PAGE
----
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Stay tuned, more to come over the course of the next week as we finish up in Nevada and work our way through a few more states.

1920s embroidered dragon robe

http://www.ebay.com/itm/401086914241

This vintage robe is made from cream colored wool, with a blue satin collar, cuffs and pocket tops, cord trim and belt and embroidered dragons on the back and sleeves.  It has a monogrammed breast pocket and full striped lining.
 
Chest (pit to pit): 23″ (doubled – 46″)
Shoulder to shoulder: 20″
Sleeve (shoulder to cuff): 24-1/4″
Length (base of collar to hem): 45-1/2″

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1920s Red Head Brand hunting vest

http://www.ebay.com/itm/272166096793

This vintage vest was made by Red Head Brand in the 1920s, using their early large label where the D of “Brand” is to the right of the duck’s head. This one has a high neck closure and closed bottomed shotgun shell pockets completely encircling the waist.
Chest (pit to pit): 21″ (doubled = 42″)
Length (base of collar to hem): 20″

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Ralph Lauren shawl collar jacket

http://www.ebay.com/itm/272166107419

This jacket was made by Ralph lauren, with a design inspired by point blanket mackinaws.  It has a shawl collar, flecked cotton material, with snaps which reference the early printed designs found on Filson fasteners and buttons based on early Duxbak designs. Really covering all the early outdoorsman influences
 
Chest (pit to pit): 22″ (doubled = 44″)
Shoulder to shoulder: 18″
Sleeve (shoulder to cuff): 27″
Length (base of collar to hem): 27-1/2″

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Reproduction double breasted mackinaw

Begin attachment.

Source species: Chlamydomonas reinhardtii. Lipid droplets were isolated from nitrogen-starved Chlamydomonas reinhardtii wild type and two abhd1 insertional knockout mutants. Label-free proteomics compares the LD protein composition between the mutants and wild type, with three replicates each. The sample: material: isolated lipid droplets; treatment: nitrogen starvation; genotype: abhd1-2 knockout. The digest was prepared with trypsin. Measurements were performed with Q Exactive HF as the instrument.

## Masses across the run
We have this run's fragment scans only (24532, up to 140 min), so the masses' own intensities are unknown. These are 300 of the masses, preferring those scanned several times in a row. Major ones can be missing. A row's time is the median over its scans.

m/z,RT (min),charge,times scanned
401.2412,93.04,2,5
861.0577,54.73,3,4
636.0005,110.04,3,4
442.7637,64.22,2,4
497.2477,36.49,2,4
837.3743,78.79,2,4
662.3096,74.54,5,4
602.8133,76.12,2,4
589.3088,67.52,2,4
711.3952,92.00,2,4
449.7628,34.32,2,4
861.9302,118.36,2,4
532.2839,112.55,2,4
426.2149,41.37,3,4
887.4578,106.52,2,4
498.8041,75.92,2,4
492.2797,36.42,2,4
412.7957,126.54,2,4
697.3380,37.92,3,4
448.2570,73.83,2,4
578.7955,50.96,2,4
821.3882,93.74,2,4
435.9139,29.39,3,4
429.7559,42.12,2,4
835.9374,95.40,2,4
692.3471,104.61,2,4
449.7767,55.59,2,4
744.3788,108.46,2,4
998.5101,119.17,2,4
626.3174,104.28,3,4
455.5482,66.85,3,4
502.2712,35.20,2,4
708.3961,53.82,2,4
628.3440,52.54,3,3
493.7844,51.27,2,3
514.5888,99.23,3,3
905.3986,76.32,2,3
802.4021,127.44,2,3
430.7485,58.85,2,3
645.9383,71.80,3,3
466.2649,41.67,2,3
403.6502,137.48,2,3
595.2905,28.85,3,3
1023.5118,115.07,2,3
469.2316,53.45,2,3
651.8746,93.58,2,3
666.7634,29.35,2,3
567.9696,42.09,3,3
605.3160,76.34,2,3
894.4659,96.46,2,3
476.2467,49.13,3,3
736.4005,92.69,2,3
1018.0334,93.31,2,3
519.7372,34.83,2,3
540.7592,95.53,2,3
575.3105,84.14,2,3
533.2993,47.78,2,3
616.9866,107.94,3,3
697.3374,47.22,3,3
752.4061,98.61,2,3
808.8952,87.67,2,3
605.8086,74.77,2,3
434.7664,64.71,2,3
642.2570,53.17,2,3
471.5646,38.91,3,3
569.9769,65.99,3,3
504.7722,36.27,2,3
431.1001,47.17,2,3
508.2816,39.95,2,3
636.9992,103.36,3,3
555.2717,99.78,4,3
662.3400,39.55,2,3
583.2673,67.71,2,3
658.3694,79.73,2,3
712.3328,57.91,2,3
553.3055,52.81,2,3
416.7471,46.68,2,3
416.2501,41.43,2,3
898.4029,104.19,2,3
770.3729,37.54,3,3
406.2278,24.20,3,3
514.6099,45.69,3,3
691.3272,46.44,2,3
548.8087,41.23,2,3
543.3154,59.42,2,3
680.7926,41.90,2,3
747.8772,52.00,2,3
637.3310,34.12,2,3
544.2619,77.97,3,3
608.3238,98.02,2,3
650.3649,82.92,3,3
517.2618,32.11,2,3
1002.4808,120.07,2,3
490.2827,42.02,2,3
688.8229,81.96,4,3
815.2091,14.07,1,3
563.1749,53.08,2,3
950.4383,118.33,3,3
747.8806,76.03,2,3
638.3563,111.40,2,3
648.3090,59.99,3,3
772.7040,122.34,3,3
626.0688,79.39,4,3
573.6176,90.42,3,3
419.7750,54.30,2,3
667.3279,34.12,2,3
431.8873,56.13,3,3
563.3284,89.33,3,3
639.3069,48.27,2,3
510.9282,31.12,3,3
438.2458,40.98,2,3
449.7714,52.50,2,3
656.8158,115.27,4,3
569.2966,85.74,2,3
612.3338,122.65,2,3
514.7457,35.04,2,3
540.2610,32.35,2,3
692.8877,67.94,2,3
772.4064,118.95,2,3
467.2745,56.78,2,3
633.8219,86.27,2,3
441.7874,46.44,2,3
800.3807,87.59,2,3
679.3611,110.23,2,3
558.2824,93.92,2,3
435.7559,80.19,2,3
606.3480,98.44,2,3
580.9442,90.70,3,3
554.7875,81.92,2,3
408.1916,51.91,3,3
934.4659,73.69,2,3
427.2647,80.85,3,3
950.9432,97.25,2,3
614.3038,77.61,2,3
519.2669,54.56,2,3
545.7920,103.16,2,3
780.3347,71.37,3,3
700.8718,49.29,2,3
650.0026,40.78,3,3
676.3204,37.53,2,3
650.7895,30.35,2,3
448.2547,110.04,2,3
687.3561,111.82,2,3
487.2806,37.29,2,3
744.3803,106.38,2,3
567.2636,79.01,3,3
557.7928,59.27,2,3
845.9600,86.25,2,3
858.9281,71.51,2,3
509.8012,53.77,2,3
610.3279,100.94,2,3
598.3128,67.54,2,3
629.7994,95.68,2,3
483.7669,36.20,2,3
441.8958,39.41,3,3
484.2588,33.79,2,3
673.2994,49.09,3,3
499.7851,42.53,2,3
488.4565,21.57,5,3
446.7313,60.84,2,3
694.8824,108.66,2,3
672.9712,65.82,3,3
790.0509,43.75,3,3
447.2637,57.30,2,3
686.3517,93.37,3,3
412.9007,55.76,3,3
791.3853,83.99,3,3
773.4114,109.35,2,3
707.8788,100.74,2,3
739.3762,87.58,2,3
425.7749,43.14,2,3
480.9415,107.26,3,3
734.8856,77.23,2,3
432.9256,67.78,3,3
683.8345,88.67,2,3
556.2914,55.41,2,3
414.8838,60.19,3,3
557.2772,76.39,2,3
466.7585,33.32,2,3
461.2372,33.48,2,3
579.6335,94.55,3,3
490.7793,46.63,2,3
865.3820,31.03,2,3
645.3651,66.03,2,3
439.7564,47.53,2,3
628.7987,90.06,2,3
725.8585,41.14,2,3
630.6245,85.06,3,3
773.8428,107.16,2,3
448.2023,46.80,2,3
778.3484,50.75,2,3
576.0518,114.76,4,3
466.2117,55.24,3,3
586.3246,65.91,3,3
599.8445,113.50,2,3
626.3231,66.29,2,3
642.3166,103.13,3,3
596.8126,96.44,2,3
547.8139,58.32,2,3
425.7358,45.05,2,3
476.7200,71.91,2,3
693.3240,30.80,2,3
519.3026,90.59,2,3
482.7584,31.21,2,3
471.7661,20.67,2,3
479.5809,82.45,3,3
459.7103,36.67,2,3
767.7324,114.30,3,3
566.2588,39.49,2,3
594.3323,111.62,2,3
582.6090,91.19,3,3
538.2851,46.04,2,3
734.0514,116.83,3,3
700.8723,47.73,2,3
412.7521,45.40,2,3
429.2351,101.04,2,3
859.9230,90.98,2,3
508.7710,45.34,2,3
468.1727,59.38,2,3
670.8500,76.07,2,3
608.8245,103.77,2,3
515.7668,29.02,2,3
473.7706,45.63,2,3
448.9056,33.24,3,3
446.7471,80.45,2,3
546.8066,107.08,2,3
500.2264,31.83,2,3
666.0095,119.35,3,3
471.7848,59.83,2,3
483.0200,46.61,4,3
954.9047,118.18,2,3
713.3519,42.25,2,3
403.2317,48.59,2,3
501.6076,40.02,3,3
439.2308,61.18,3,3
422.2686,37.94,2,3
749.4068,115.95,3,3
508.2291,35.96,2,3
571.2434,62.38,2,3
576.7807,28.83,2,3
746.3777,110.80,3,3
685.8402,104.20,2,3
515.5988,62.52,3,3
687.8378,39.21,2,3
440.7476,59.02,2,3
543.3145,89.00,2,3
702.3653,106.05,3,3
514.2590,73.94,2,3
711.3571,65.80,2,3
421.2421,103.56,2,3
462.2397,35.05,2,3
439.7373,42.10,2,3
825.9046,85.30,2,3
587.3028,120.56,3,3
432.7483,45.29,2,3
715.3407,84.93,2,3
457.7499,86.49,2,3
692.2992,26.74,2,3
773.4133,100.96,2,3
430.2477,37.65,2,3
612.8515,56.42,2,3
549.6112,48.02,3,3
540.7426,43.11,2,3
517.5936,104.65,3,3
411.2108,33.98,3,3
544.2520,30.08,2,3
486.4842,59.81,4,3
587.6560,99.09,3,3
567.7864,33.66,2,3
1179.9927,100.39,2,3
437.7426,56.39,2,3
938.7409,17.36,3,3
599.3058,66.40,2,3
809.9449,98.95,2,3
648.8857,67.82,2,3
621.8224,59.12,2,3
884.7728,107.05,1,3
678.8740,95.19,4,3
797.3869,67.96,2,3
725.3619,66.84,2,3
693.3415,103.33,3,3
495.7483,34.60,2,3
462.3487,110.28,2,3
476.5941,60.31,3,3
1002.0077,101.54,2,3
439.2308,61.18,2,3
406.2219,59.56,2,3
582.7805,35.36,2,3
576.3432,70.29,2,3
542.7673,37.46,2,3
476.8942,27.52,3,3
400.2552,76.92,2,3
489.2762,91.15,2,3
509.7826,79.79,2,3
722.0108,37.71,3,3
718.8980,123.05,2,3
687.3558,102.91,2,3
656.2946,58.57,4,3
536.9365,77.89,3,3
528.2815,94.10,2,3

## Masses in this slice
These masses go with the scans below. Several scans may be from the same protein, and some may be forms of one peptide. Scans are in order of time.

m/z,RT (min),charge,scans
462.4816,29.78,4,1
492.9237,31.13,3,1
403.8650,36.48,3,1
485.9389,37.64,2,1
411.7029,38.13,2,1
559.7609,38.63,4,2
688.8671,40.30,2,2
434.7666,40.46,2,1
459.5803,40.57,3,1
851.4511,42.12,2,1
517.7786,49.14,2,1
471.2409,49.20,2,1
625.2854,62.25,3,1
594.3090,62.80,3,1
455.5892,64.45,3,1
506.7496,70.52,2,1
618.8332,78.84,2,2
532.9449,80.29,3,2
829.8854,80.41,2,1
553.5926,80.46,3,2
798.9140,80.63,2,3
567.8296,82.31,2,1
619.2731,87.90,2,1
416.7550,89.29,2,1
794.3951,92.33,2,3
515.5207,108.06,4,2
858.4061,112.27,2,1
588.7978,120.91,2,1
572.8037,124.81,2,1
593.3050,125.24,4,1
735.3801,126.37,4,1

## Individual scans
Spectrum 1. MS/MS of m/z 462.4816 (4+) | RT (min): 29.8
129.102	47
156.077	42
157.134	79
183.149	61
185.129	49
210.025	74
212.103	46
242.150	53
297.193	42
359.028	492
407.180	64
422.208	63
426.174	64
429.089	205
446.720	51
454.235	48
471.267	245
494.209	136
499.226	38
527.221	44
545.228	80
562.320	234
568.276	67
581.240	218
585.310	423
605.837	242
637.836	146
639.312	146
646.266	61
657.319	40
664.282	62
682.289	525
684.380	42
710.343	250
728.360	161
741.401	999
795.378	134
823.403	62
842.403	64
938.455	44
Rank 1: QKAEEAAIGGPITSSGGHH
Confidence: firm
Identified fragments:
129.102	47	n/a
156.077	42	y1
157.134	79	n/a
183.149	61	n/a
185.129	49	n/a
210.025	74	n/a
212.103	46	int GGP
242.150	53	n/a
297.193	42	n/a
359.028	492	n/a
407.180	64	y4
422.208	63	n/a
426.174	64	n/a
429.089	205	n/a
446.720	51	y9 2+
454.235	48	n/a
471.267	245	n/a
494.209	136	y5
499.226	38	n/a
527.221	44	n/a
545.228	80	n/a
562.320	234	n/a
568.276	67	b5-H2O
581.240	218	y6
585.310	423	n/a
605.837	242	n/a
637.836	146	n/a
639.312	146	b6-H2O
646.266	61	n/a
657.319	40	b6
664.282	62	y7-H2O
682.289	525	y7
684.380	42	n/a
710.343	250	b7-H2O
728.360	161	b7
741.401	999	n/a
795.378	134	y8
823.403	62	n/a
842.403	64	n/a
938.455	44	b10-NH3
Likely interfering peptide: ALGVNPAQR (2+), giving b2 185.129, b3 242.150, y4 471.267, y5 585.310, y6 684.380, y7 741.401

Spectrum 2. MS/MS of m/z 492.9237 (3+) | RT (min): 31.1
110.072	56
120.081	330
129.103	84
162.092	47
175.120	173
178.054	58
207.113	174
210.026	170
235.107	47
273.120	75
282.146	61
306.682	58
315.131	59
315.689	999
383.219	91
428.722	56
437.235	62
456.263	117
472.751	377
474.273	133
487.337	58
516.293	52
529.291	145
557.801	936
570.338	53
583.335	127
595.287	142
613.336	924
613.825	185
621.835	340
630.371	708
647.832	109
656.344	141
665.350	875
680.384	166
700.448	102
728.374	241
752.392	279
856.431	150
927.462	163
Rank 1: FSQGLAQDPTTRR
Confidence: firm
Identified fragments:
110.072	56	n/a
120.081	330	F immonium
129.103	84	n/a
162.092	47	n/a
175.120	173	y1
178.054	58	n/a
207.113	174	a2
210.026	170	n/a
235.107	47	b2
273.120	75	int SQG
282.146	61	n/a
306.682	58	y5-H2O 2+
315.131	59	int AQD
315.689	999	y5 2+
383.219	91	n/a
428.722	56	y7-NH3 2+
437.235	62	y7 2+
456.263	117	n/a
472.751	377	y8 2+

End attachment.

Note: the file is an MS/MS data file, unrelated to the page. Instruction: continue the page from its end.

http://www.ebay.com/itm/401086909318

This mackinaw coat was made recently, with a design taken from work mackinaws of the 1930s, with a belted, pleated back, handwarmer pockets, a double breasted front and flapped cargo pockets.  It is made from lighter weight, softer material than the originals and is lined.
Chest (pit to pit): 23″ (doubled = 46″)
Shoulder to shoulder: 18″
Sleeve (shoulder to cuff): 26-1/2″
Length (base of collar to hem): 32″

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Eddie Bauer half-belt jacket

http://www.ebay.com/itm/272166124639

This jacket was made recently by Eddie Bauer, drawing influence from 1930s work jackets (the overall cut, belt back, throat latch, unlined construction) and from Air Force Nomex flight jackets (the pocket design, style of zipper).   It makes for a very rugged, outdoorsy lightweight jacket with a great vintage feel to it.
Chest (pit to pit): 22-1/2″ (doubled = 45″)
Shoulder to shoulder: 19″
Sleeve (shoulder to cuff): 25-3/4″
Length (base of collar to hem): 26″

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1950s Woolrich 503 hunting coat

http://www.ebay.com/itm/401086929621

This vintage hunting jacket was made by the Woolrich Woolen Mills in the mid-late 1940s.  It has their wartime style pre (R) label, with the Woolrich branded snaps and asymmetrical breast pockets, helping to narrow down the dating to around 1946-48.
 
Chest (pit to pit): 23″ (doubled = 46″)
Shoulder to shoulder: 18-1/2″
Sleeve (shoulder to cuff): 24″
Length (base of collar to hem): 30″